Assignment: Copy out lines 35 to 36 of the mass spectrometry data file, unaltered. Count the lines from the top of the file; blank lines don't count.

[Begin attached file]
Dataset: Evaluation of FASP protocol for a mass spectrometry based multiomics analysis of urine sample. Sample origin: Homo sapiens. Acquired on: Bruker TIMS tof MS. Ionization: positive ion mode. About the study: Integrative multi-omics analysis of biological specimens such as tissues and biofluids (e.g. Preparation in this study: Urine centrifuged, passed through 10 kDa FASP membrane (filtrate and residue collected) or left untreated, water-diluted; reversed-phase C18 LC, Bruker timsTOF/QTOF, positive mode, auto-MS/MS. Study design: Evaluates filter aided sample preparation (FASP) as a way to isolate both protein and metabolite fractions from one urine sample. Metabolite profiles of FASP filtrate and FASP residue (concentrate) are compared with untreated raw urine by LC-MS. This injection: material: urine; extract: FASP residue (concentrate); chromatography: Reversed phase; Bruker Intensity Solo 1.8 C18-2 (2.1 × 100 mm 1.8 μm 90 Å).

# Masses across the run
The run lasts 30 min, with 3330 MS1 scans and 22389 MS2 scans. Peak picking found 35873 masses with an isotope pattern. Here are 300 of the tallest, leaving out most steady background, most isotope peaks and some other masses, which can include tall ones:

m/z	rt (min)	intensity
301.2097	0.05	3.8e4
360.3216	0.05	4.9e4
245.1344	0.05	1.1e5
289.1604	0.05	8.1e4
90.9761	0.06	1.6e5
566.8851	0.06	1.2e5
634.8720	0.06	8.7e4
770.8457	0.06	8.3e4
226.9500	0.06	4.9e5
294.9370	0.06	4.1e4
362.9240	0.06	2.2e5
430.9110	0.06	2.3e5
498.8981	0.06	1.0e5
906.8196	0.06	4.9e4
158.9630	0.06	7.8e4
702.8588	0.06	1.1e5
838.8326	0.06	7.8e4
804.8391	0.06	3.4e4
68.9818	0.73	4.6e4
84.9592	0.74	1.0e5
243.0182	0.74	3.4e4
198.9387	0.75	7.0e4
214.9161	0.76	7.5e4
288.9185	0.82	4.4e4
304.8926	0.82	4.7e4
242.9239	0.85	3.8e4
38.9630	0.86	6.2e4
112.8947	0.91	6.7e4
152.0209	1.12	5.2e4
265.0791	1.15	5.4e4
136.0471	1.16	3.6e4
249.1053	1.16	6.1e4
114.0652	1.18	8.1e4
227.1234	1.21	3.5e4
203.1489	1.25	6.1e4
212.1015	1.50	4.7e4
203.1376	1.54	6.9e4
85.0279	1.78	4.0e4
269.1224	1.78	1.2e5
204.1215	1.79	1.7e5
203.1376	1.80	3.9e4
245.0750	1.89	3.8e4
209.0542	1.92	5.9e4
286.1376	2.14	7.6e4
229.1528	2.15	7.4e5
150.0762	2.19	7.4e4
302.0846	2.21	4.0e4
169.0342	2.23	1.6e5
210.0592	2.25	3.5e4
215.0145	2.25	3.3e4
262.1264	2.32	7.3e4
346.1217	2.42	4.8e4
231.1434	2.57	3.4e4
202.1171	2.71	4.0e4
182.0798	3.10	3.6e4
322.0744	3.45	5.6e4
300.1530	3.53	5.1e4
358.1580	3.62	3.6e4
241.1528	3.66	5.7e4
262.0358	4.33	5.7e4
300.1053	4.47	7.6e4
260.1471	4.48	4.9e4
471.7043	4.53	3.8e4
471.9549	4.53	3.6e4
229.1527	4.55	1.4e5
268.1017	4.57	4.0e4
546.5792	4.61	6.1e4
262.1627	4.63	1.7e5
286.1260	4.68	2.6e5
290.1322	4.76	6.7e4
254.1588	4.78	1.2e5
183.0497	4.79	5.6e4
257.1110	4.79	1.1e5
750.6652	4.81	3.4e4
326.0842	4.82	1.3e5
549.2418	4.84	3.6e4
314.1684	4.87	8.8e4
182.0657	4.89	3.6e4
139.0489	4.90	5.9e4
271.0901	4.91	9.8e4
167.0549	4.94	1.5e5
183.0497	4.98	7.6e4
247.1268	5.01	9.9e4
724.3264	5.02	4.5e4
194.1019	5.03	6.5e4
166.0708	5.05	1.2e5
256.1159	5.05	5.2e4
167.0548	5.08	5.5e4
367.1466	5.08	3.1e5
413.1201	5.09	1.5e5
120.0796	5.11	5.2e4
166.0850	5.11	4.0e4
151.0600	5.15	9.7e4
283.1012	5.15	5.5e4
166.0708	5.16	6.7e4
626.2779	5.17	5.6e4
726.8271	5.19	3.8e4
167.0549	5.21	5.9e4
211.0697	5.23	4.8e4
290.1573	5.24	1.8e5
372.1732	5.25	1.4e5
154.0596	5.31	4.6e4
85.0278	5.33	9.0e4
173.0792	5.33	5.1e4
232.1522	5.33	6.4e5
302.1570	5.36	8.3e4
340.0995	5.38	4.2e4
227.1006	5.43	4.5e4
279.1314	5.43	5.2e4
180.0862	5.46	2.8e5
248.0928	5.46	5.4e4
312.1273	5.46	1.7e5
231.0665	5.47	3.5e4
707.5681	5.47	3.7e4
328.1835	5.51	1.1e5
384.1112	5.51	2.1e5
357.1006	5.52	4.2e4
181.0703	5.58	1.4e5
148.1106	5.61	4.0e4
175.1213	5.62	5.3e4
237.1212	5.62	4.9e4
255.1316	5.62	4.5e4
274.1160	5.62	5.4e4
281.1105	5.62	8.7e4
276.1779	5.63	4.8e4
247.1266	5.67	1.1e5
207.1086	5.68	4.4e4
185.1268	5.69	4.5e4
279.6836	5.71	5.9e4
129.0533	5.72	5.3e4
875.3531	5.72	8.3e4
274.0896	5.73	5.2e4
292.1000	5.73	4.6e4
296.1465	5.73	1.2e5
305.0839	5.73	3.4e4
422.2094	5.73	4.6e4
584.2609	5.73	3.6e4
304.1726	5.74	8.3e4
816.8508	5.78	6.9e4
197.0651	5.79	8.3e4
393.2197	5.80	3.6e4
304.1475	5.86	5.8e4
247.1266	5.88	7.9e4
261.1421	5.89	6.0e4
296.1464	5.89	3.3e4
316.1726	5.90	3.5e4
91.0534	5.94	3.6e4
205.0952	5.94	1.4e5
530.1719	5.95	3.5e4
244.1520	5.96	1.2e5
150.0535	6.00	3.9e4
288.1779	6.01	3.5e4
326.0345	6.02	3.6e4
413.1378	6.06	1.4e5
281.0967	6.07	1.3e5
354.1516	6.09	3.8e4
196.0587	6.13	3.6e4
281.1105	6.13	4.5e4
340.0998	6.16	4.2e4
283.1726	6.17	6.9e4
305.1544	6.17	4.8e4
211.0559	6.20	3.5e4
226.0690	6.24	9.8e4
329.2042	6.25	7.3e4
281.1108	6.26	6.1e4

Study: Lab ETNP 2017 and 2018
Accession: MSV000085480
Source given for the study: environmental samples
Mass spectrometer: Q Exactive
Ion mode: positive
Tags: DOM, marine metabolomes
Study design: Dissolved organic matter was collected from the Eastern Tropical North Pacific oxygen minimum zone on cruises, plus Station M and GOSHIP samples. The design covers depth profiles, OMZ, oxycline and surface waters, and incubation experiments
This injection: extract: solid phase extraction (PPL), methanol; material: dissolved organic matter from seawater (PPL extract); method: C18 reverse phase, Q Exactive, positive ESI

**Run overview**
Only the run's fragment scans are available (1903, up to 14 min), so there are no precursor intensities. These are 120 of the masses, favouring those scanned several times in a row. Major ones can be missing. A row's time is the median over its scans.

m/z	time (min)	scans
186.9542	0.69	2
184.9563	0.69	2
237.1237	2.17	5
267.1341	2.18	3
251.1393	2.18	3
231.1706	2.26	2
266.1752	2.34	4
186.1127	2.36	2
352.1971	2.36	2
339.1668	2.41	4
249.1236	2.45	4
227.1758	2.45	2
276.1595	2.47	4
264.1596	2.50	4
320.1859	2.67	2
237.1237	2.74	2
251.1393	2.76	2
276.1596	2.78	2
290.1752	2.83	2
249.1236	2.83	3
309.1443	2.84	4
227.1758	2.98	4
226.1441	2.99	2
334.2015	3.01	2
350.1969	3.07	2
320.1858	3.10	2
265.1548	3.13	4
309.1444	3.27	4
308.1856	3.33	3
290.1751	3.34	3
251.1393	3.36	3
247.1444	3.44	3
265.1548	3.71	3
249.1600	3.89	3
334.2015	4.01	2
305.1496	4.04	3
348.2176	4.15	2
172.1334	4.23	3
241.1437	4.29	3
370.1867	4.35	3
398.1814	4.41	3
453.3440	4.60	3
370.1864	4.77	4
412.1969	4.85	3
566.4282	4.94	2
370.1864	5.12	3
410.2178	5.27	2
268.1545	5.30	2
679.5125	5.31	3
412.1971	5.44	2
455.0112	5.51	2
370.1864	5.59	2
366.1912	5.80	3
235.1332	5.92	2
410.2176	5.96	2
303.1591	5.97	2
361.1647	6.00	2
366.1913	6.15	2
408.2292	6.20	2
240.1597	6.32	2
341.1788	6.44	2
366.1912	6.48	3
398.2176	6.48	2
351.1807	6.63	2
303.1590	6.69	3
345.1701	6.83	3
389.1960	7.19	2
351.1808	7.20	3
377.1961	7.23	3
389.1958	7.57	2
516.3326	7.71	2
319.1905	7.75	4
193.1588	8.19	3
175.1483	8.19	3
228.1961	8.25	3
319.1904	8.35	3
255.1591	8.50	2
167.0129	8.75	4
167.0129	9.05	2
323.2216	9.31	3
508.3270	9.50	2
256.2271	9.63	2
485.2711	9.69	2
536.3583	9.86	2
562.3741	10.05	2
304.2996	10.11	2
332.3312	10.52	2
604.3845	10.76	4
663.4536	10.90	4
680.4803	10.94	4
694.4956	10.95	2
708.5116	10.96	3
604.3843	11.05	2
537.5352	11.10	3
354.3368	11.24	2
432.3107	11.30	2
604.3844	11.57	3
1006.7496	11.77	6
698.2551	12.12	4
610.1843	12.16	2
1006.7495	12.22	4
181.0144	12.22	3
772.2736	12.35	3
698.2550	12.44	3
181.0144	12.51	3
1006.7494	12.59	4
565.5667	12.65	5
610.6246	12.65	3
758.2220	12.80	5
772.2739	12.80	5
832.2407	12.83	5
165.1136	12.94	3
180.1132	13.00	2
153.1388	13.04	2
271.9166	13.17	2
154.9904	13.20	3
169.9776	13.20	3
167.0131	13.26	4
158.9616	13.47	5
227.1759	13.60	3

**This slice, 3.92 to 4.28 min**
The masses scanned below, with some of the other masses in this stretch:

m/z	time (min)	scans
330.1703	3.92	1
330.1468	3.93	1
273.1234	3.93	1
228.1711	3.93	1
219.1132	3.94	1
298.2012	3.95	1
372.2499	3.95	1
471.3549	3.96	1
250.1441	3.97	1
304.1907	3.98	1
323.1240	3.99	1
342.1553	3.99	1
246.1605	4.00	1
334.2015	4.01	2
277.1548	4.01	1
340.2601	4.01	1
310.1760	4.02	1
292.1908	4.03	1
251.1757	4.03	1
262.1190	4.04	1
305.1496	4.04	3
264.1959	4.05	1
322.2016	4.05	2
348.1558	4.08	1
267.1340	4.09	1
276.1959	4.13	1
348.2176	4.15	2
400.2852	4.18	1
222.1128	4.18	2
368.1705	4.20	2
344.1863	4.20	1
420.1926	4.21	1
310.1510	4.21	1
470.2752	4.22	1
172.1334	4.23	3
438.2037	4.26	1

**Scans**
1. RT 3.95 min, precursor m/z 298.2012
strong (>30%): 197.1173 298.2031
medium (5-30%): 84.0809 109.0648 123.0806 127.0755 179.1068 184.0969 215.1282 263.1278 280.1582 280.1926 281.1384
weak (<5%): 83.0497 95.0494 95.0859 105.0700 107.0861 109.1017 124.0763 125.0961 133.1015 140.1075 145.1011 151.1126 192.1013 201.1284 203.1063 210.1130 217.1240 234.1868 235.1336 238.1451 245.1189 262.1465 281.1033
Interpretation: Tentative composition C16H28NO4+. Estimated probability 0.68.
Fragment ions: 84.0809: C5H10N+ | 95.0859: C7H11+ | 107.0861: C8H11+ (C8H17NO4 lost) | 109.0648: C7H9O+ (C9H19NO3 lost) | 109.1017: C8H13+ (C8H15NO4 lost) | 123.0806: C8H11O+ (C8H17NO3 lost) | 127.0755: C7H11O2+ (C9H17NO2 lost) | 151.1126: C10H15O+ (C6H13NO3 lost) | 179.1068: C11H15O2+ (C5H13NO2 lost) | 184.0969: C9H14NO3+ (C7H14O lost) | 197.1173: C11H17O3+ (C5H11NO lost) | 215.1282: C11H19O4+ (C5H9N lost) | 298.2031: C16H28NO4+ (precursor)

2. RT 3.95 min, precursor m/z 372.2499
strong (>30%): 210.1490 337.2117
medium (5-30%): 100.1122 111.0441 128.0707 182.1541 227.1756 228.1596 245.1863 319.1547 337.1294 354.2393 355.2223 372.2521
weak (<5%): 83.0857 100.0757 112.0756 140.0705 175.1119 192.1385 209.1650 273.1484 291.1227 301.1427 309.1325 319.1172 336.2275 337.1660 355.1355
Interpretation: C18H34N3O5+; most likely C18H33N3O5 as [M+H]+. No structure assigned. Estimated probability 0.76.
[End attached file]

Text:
136.0471	1.16	3.6e4
249.1053	1.16	6.1e4